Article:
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Top 5 Stressors of a Special Education Teacher & How to Deal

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By: Erin Frye

Teacher sitting at her desk with a pile of work to do pulling out her hair with text overlay Top 5 Stressors of a Special Education Teacher & How to Deal

I had always known that I wanted to be a teacher, but I didn’t know that a Special Education teacher is where my heart was.

 

At first, I started out wanting to teach Kindergarten. Then it turned into a high school math teacher. However, when I enrolled in college, I chose Special Education.

 

I always knew I had a love for people with disabilities, and I enjoyed volunteering for Special Olympics every year in high school.

 

I also knew that whenever I worked with kids with disabilities, I always felt like I was making a difference. It was that feeling that fueled my fire and helped me decide on Special Education as a major.

 

I knew the rewarding parts, but no one prepared me for the not so satisfying parts.

 

Let’s talk about the top five stressors that Special Education teachers face. I don’t want to highlight them to discourage future special educators.

 

Instead, I want to encourage special education teachers by informing them on how to deal with the stressors.

 

 

Top 5 Stressors of a Special Education Teacher & How to Deal 

 

1. Lack of Appreciation-. 

 

Burnout is a prevalent issue among all education positions, but it is arguably the hardest in special education. 

It is common knowledge that Special Education teachers face some of the highest attrition rates compared to most other school employees.

However, whether it’s from students, colleagues, or the school’s administration, special education teachers hardly get the appreciation they deserve. 

The emotional component is frequently unnoticed because of all of the other expectations a special education teacher is required to meet. How to deal with the extra emotional stress?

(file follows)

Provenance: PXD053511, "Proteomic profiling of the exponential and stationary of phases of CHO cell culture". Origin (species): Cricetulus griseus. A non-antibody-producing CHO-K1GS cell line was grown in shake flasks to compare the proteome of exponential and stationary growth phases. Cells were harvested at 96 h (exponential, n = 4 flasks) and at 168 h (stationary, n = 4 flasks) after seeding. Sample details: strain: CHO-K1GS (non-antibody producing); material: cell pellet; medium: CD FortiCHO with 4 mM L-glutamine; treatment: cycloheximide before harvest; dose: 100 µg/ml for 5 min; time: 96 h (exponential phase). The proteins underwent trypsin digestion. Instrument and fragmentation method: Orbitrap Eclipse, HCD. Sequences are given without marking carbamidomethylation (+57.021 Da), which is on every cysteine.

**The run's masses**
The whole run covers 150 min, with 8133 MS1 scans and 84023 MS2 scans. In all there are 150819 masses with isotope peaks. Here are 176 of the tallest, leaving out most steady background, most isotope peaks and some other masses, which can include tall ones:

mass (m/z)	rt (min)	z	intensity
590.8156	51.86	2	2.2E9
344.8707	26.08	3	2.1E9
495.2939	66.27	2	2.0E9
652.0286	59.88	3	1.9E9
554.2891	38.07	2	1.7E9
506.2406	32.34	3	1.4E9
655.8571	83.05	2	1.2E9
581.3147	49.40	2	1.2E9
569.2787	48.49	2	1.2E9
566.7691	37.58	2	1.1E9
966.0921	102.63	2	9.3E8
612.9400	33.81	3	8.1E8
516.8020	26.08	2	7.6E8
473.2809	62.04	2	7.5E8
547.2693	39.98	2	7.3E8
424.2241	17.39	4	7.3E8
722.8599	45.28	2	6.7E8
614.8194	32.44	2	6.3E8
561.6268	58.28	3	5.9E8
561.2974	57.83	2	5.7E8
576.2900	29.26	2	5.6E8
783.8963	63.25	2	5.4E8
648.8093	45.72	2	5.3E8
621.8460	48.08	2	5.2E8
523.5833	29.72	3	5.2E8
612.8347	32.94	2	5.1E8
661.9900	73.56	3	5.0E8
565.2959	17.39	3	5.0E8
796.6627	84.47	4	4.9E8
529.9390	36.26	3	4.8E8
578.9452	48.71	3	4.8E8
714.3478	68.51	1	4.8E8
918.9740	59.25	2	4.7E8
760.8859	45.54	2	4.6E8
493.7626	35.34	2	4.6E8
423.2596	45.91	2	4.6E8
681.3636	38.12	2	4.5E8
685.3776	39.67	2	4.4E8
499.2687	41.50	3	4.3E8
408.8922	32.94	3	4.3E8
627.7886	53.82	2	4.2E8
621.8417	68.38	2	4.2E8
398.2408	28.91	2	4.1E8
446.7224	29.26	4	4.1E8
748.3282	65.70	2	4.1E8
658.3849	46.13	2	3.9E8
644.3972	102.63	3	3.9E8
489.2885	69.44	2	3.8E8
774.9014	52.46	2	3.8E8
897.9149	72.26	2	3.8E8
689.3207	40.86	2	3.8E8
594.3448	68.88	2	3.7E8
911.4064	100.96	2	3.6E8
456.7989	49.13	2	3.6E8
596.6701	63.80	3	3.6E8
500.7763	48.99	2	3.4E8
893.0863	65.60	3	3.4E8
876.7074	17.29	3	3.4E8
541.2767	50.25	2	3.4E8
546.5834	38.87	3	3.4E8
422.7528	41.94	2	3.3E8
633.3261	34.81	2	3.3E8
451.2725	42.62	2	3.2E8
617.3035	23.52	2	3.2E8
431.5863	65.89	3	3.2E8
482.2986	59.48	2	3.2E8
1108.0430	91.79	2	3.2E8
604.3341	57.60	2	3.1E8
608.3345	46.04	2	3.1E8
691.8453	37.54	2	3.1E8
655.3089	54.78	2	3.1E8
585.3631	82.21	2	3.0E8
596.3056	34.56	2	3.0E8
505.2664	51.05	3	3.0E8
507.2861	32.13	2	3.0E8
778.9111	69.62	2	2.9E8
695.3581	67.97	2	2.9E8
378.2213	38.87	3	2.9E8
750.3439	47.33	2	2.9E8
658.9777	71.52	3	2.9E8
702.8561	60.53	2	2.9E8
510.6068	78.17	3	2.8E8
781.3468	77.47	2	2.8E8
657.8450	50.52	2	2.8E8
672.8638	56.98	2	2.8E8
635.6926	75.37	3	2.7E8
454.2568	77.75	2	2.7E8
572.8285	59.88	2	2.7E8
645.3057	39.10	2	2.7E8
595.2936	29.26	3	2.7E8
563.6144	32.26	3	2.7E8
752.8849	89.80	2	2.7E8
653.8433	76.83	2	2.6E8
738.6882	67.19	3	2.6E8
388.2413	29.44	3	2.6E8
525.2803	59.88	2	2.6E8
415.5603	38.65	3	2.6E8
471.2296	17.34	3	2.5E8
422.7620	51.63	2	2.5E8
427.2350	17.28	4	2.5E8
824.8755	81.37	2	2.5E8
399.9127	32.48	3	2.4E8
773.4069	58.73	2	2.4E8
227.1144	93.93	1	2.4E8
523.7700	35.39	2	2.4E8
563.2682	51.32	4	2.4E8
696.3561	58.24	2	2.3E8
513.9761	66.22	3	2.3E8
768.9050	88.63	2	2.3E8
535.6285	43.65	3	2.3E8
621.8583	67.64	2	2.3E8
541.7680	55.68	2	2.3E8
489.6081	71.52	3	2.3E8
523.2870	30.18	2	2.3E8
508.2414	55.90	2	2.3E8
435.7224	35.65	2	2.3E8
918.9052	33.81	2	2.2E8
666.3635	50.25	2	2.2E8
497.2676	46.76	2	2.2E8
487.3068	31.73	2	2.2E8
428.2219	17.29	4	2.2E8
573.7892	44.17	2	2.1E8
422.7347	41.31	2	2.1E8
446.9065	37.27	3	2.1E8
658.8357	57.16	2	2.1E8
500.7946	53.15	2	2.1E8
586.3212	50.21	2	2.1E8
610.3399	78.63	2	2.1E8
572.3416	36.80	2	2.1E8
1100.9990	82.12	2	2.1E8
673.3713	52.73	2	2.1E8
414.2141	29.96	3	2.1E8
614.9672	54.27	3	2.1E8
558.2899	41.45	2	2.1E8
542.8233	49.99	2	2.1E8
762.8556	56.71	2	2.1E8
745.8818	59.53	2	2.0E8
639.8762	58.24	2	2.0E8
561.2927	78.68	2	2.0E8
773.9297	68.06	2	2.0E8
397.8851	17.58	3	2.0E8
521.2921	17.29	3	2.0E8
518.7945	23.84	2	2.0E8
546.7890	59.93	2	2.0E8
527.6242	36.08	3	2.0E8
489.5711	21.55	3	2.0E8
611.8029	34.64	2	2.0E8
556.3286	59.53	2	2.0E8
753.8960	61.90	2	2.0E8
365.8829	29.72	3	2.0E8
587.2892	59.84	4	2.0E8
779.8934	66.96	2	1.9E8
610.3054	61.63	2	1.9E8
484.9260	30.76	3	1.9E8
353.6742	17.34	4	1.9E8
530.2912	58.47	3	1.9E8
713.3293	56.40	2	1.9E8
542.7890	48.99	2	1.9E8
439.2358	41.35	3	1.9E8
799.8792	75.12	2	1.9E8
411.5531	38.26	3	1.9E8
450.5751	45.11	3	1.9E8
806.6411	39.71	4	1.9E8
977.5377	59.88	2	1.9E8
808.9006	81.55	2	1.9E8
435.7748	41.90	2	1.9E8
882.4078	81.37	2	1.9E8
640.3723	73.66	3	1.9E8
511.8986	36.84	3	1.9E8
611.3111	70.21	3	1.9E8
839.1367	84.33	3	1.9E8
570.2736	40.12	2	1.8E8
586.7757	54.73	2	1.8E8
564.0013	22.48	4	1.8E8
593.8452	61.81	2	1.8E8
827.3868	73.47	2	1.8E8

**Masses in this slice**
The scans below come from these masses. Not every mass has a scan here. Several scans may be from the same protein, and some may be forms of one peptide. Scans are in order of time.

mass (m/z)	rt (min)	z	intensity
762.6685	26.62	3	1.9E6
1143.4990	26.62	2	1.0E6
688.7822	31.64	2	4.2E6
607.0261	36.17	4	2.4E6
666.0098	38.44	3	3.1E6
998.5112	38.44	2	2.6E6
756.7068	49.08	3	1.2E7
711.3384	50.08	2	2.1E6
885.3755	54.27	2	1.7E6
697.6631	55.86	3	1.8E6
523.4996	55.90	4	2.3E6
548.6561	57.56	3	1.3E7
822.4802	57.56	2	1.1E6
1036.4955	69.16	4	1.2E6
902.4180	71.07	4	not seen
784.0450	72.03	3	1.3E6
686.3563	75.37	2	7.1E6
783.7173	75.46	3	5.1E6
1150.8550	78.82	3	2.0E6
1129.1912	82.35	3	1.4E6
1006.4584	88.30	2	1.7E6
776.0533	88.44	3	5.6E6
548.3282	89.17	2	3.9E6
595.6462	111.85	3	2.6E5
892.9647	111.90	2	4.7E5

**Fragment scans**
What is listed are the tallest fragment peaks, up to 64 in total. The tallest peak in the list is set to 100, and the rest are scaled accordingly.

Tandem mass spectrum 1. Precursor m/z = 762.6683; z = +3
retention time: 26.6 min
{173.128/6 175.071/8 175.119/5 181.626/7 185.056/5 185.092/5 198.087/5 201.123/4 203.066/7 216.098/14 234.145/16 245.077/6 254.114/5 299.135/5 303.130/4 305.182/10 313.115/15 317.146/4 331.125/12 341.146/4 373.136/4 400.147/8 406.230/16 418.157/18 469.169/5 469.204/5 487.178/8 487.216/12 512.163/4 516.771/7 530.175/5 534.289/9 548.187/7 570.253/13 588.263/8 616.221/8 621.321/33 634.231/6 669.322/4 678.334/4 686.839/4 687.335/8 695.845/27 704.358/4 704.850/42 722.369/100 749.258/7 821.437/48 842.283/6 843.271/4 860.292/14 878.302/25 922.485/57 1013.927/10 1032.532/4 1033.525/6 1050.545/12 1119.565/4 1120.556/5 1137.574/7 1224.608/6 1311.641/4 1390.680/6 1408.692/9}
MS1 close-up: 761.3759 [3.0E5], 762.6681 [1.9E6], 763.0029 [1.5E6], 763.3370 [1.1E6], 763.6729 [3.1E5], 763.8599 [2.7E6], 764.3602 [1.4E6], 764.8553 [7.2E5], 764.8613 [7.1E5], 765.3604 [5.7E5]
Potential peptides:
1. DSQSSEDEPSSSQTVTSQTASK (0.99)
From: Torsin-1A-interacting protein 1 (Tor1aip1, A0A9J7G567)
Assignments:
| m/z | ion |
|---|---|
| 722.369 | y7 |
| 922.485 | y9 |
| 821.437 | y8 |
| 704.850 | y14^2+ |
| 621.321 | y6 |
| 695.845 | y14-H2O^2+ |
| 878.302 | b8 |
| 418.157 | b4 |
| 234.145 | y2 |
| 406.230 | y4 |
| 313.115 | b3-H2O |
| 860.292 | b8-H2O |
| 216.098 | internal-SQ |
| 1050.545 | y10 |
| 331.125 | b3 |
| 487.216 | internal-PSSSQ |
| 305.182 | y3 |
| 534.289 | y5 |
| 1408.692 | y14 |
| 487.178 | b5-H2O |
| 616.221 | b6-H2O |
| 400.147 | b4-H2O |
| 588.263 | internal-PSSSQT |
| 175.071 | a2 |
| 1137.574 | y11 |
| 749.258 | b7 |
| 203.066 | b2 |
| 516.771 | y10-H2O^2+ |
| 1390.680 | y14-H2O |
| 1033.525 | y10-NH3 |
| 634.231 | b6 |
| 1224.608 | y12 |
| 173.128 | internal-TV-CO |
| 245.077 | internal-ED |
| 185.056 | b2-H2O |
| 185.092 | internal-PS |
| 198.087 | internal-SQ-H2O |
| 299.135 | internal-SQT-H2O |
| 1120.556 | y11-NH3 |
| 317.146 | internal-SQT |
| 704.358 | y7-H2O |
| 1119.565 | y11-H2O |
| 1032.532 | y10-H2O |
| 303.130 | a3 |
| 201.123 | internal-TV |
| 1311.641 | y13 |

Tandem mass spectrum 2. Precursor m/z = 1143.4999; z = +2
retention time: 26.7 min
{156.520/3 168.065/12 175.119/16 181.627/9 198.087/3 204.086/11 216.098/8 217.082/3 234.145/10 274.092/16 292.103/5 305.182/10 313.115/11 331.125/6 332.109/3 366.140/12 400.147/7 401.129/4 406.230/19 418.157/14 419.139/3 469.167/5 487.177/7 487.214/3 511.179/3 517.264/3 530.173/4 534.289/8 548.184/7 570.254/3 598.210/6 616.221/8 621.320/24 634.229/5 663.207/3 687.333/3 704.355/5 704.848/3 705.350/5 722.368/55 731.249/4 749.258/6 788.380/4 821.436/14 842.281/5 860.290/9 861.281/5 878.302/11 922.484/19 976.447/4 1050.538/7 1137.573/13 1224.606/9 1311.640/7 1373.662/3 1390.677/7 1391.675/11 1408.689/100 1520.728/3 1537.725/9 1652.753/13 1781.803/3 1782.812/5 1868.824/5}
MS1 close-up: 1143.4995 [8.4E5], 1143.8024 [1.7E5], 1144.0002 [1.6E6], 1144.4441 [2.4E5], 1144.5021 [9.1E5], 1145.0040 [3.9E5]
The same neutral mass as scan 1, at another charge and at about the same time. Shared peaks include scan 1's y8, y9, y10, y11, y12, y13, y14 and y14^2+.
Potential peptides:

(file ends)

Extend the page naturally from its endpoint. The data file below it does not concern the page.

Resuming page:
There are several self-care strategies that Special Education teachers can practice to prevent reaching burnout. 

  • Don’t take work home. 
  • Keep from going in early or staying late to catch up on work. 
  • Exercise regularly.
  • Try meditation. (Even just 5 minutes goes a long way.)

Here are additional self-care ideas for parents of special needs children to give you more ideas.

 

2. Parent Support- 

 

As a special educator, you meet parents that care and some that don’t. One of the essential components of a successful relationship with a student is having their parents on your side. 

Unfortunately, not all parents are going to believe that. 

 

How to deal with that? 

  • Work as hard as you can to bridge the gap between home and school. 
  • Promote those positive relationships by staying in contact. 
  • Informing them of their student’s success no matter if they are not answering

Some parents, just like students, need to know that someone cares about their kids.

 

 

3. Public Support- 

 

Special Education teachers work in a world where people continuously bash your job by saying, “You have the easiest job in the world!”.

It is hard to get the world around you to know just how hard your job is. Unfortunately, there are teachers in this world who make those statements true, but make it your mission to flatten that curve.

 

4. Paperwork-